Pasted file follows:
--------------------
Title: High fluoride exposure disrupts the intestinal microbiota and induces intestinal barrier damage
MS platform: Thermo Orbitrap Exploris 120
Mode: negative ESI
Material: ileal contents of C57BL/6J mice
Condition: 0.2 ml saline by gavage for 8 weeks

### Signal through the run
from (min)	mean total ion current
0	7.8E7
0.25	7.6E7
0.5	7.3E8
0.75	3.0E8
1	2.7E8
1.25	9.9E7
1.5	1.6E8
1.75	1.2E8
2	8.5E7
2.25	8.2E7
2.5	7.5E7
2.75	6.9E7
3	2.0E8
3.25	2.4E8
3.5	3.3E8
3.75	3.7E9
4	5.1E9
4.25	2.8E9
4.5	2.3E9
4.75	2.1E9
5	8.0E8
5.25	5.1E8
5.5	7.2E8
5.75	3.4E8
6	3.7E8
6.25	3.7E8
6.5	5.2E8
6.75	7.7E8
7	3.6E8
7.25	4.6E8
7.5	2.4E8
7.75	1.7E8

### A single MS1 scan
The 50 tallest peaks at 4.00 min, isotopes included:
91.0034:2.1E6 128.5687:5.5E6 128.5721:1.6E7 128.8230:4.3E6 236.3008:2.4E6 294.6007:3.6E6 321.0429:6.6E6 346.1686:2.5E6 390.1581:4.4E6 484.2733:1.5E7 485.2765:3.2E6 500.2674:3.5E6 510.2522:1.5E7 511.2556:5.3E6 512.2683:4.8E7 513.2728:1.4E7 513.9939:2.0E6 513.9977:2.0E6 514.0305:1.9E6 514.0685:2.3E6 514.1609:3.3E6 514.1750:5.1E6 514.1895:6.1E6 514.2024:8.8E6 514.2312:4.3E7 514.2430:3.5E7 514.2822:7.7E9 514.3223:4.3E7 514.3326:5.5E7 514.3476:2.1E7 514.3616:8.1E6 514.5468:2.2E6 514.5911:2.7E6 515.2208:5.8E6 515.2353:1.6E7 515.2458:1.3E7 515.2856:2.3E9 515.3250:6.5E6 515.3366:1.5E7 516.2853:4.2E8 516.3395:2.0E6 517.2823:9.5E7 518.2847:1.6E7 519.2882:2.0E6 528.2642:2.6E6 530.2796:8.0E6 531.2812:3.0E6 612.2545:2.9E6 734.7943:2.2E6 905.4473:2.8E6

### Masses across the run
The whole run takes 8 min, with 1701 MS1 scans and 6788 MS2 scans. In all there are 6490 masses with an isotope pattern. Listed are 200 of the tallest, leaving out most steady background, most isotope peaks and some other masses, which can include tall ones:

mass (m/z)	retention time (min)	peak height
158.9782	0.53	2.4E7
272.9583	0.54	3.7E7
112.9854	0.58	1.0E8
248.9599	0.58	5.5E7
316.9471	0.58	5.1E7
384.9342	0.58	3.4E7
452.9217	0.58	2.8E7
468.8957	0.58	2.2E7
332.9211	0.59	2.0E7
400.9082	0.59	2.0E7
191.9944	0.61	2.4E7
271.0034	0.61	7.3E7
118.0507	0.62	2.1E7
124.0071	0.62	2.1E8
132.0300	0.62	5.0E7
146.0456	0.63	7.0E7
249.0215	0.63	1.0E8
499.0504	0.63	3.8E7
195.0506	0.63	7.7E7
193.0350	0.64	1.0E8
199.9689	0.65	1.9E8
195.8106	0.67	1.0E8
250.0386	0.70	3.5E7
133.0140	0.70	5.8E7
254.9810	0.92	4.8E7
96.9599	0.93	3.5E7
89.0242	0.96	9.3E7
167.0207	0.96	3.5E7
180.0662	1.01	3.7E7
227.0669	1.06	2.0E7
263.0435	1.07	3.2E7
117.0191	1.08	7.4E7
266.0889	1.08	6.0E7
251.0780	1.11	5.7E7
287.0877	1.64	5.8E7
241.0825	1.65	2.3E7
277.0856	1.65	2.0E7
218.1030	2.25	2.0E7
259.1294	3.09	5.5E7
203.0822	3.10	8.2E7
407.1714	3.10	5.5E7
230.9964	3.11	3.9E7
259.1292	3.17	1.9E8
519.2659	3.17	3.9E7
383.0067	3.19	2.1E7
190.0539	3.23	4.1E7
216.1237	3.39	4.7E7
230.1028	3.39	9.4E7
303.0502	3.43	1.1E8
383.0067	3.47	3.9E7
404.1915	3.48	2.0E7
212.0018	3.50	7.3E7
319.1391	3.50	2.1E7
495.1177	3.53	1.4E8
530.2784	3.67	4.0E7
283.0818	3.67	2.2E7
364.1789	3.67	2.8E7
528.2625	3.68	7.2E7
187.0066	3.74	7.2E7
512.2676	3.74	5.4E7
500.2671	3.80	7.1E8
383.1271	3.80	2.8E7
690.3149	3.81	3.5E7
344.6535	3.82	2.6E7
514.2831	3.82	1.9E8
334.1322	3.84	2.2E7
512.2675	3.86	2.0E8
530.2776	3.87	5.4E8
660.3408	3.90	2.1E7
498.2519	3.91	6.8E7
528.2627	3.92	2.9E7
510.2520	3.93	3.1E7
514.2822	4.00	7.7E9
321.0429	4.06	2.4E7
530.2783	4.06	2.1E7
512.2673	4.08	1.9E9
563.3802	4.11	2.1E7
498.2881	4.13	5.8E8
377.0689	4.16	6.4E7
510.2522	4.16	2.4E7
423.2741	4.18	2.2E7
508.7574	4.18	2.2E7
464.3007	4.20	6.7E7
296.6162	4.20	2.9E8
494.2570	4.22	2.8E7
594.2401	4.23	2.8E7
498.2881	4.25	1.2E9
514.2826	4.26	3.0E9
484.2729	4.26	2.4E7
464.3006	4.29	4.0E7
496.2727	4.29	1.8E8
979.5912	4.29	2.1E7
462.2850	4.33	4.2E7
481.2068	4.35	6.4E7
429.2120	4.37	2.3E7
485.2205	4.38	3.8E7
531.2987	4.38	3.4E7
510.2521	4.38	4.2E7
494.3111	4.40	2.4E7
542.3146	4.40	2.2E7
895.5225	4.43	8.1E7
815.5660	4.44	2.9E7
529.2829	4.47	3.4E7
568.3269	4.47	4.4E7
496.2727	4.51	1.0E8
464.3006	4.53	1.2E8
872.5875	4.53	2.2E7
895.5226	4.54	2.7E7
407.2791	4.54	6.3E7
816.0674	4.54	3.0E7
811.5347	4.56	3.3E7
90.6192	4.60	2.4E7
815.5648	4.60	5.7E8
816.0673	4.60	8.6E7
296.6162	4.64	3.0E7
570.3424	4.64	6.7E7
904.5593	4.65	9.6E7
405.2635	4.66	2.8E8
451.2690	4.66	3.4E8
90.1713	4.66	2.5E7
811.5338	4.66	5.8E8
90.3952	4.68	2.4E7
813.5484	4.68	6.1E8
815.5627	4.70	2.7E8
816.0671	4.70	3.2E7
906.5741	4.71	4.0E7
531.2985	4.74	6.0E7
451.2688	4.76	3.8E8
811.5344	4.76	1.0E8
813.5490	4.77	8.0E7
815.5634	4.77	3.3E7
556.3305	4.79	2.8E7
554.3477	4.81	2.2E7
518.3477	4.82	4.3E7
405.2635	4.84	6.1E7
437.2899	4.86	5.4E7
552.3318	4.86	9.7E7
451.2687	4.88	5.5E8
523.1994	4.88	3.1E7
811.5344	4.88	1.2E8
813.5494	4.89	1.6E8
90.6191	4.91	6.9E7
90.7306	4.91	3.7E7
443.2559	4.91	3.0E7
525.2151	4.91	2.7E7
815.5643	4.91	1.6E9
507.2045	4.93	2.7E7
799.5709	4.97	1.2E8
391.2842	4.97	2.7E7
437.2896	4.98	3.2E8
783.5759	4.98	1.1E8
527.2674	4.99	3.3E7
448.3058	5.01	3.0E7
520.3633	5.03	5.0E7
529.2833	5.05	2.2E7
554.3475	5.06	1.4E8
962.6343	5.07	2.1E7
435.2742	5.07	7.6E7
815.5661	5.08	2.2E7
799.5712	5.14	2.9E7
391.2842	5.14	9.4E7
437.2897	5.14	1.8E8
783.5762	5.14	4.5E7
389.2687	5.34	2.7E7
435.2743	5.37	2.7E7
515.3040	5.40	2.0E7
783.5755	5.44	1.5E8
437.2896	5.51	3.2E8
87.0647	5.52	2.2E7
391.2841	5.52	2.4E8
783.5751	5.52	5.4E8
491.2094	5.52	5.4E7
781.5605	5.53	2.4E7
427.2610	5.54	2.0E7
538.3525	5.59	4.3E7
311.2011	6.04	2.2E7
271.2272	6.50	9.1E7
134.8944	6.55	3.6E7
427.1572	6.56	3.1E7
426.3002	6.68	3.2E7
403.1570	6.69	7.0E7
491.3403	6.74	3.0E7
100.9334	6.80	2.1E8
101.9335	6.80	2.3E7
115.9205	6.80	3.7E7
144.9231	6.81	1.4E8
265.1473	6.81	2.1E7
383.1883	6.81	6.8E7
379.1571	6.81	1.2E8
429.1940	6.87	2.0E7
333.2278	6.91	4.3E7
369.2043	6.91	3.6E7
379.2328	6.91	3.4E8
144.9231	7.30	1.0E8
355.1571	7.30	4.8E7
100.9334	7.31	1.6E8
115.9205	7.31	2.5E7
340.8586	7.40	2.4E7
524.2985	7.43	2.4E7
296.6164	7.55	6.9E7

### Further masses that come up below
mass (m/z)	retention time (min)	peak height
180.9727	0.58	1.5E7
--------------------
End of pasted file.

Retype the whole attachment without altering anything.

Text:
Title: High fluoride exposure disrupts the intestinal microbiota and induces intestinal barrier damage
MS platform: Thermo Orbitrap Exploris 120
Mode: negative ESI
Material: ileal contents of C57BL/6J mice
Condition: 0.2 ml saline by gavage for 8 weeks

### Signal through the run
from (min)	mean total ion current
0	7.8E7
0.25	7.6E7
0.5	7.3E8
0.75	3.0E8
1	2.7E8
1.25	9.9E7
1.5	1.6E8
1.75	1.2E8
2	8.5E7
2.25	8.2E7
2.5	7.5E7
2.75	6.9E7
3	2.0E8
3.25	2.4E8
3.5	3.3E8
3.75	3.7E9
4	5.1E9
4.25	2.8E9
4.5	2.3E9
4.75	2.1E9
5	8.0E8
5.25	5.1E8
5.5	7.2E8
5.75	3.4E8
6	3.7E8
6.25	3.7E8
6.5	5.2E8
6.75	7.7E8
7	3.6E8
7.25	4.6E8
7.5	2.4E8
7.75	1.7E8

### A single MS1 scan
The 50 tallest peaks at 4.00 min, isotopes included:
91.0034:2.1E6 128.5687:5.5E6 128.5721:1.6E7 128.8230:4.3E6 236.3008:2.4E6 294.6007:3.6E6 321.0429:6.6E6 346.1686:2.5E6 390.1581:4.4E6 484.2733:1.5E7 485.2765:3.2E6 500.2674:3.5E6 510.2522:1.5E7 511.2556:5.3E6 512.2683:4.8E7 513.2728:1.4E7 513.9939:2.0E6 513.9977:2.0E6 514.0305:1.9E6 514.0685:2.3E6 514.1609:3.3E6 514.1750:5.1E6 514.1895:6.1E6 514.2024:8.8E6 514.2312:4.3E7 514.2430:3.5E7 514.2822:7.7E9 514.3223:4.3E7 514.3326:5.5E7 514.3476:2.1E7 514.3616:8.1E6 514.5468:2.2E6 514.5911:2.7E6 515.2208:5.8E6 515.2353:1.6E7 515.2458:1.3E7 515.2856:2.3E9 515.3250:6.5E6 515.3366:1.5E7 516.2853:4.2E8 516.3395:2.0E6 517.2823:9.5E7 518.2847:1.6E7 519.2882:2.0E6 528.2642:2.6E6 530.2796:8.0E6 531.2812:3.0E6 612.2545:2.9E6 734.7943:2.2E6 905.4473:2.8E6

### Masses across the run
The whole run takes 8 min, with 1701 MS1 scans and 6788 MS2 scans. In all there are 6490 masses with an isotope pattern. Listed are 200 of the tallest, leaving out most steady background, most isotope peaks and some other masses, which can include tall ones:

mass (m/z)	retention time (min)	peak height
158.9782	0.53	2.4E7
272.9583	0.54	3.7E7
112.9854	0.58	1.0E8
248.9599	0.58	5.5E7
316.9471	0.58	5.1E7
384.9342	0.58	3.4E7
452.9217	0.58	2.8E7
468.8957	0.58	2.2E7
332.9211	0.59	2.0E7
400.9082	0.59	2.0E7
191.9944	0.61	2.4E7
271.0034	0.61	7.3E7
118.0507	0.62	2.1E7
124.0071	0.62	2.1E8
132.0300	0.62	5.0E7
146.0456	0.63	7.0E7
249.0215	0.63	1.0E8
499.0504	0.63	3.8E7
195.0506	0.63	7.7E7
193.0350	0.64	1.0E8
199.9689	0.65	1.9E8
195.8106	0.67	1.0E8
250.0386	0.70	3.5E7
133.0140	0.70	5.8E7
254.9810	0.92	4.8E7
96.9599	0.93	3.5E7
89.0242	0.96	9.3E7
167.0207	0.96	3.5E7
180.0662	1.01	3.7E7
227.0669	1.06	2.0E7
263.0435	1.07	3.2E7
117.0191	1.08	7.4E7
266.0889	1.08	6.0E7
251.0780	1.11	5.7E7
287.0877	1.64	5.8E7
241.0825	1.65	2.3E7
277.0856	1.65	2.0E7
218.1030	2.25	2.0E7
259.1294	3.09	5.5E7
203.0822	3.10	8.2E7
407.1714	3.10	5.5E7
230.9964	3.11	3.9E7
259.1292	3.17	1.9E8
519.2659	3.17	3.9E7
383.0067	3.19	2.1E7
190.0539	3.23	4.1E7
216.1237	3.39	4.7E7
230.1028	3.39	9.4E7
303.0502	3.43	1.1E8
383.0067	3.47	3.9E7
404.1915	3.48	2.0E7
212.0018	3.50	7.3E7
319.1391	3.50	2.1E7
495.1177	3.53	1.4E8
530.2784	3.67	4.0E7
283.0818	3.67	2.2E7
364.1789	3.67	2.8E7
528.2625	3.68	7.2E7
187.0066	3.74	7.2E7
512.2676	3.74	5.4E7
500.2671	3.80	7.1E8
383.1271	3.80	2.8E7
690.3149	3.81	3.5E7
344.6535	3.82	2.6E7
514.2831	3.82	1.9E8
334.1322	3.84	2.2E7
512.2675	3.86	2.0E8
530.2776	3.87	5.4E8
660.3408	3.90	2.1E7
498.2519	3.91	6.8E7
528.2627	3.92	2.9E7
510.2520	3.93	3.1E7
514.2822	4.00	7.7E9
321.0429	4.06	2.4E7
530.2783	4.06	2.1E7
512.2673	4.08	1.9E9
563.3802	4.11	2.1E7
498.2881	4.13	5.8E8
377.0689	4.16	6.4E7
510.2522	4.16	2.4E7
423.2741	4.18	2.2E7
508.7574	4.18	2.2E7
464.3007	4.20	6.7E7
296.6162	4.20	2.9E8
494.2570	4.22	2.8E7
594.2401	4.23	2.8E7
498.2881	4.25	1.2E9
514.2826	4.26	3.0E9
484.2729	4.26	2.4E7
464.3006	4.29	4.0E7
496.2727	4.29	1.8E8
979.5912	4.29	2.1E7
462.2850	4.33	4.2E7
481.2068	4.35	6.4E7
429.2120	4.37	2.3E7
485.2205	4.38	3.8E7
531.2987	4.38	3.4E7
510.2521	4.38	4.2E7
494.3111	4.40	2.4E7
542.3146	4.40	2.2E7
895.5225	4.43	8.1E7
815.5660	4.44	2.9E7
529.2829	4.47	3.4E7
568.3269	4.47	4.4E7
496.2727	4.51	1.0E8
464.3006	4.53	1.2E8
872.5875	4.53	2.2E7
895.5226	4.54	2.7E7
407.2791	4.54	6.3E7
816.0674	4.54	3.0E7
811.5347	4.56	3.3E7
90.6192	4.60	2.4E7
815.5648	4.60	5.7E8
816.0673	4.60	8.6E7
296.6162	4.64	3.0E7
570.3424	4.64	6.7E7
904.5593	4.65	9.6E7
405.2635	4.66	2.8E8
451.2690	4.66	3.4E8
90.1713	4.66	2.5E7
811.5338	4.66	5.8E8
90.3952	4.68	2.4E7
813.5484	4.68	6.1E8
815.5627	4.70	2.7E8
816.0671	4.70	3.2E7
906.5741	4.71	4.0E7
531.2985	4.74	6.0E7
451.2688	4.76	3.8E8
811.5344	4.76	1.0E8
813.5490	4.77	8.0E7
815.5634	4.77	3.3E7
556.3305	4.79	2.8E7
554.3477	4.81	2.2E7
518.3477	4.82	4.3E7
405.2635	4.84	6.1E7
437.2899	4.86	5.4E7
552.3318	4.86	9.7E7
451.2687	4.88	5.5E8
523.1994	4.88	3.1E7
811.5344	4.88	1.2E8
813.5494	4.89	1.6E8
90.6191	4.91	6.9E7
90.7306	4.91	3.7E7
443.2559	4.91	3.0E7
525.2151	4.91	2.7E7
815.5643	4.91	1.6E9
507.2045	4.93	2.7E7
799.5709	4.97	1.2E8
391.2842	4.97	2.7E7
437.2896	4.98	3.2E8
783.5759	4.98	1.1E8
527.2674	4.99	3.3E7
448.3058	5.01	3.0E7
520.3633	5.03	5.0E7
529.2833	5.05	2.2E7
554.3475	5.06	1.4E8
962.6343	5.07	2.1E7
435.2742	5.07	7.6E7
815.5661	5.08	2.2E7
799.5712	5.14	2.9E7
391.2842	5.14	9.4E7
437.2897	5.14	1.8E8
783.5762	5.14	4.5E7
389.2687	5.34	2.7E7
435.2743	5.37	2.7E7
515.3040	5.40	2.0E7
783.5755	5.44	1.5E8
437.2896	5.51	3.2E8
87.0647	5.52	2.2E7
391.2841	5.52	2.4E8
783.5751	5.52	5.4E8
491.2094	5.52	5.4E7
781.5605	5.53	2.4E7
427.2610	5.54	2.0E7
538.3525	5.59	4.3E7
311.2011	6.04	2.2E7
271.2272	6.50	9.1E7
134.8944	6.55	3.6E7
427.1572	6.56	3.1E7
426.3002	6.68	3.2E7
403.1570	6.69	7.0E7
491.3403	6.74	3.0E7
100.9334	6.80	2.1E8
101.9335	6.80	2.3E7
115.9205	6.80	3.7E7
144.9231	6.81	1.4E8
265.1473	6.81	2.1E7
383.1883	6.81	6.8E7
379.1571	6.81	1.2E8
429.1940	6.87	2.0E7
333.2278	6.91	4.3E7
369.2043	6.91	3.6E7
379.2328	6.91	3.4E8
144.9231	7.30	1.0E8
355.1571	7.30	4.8E7
100.9334	7.31	1.6E8
115.9205	7.31	2.5E7
340.8586	7.40	2.4E7
524.2985	7.43	2.4E7
296.6164	7.55	6.9E7

### Further masses that come up below
mass (m/z)	retention time (min)	peak height
180.9727	0.58	1.5E7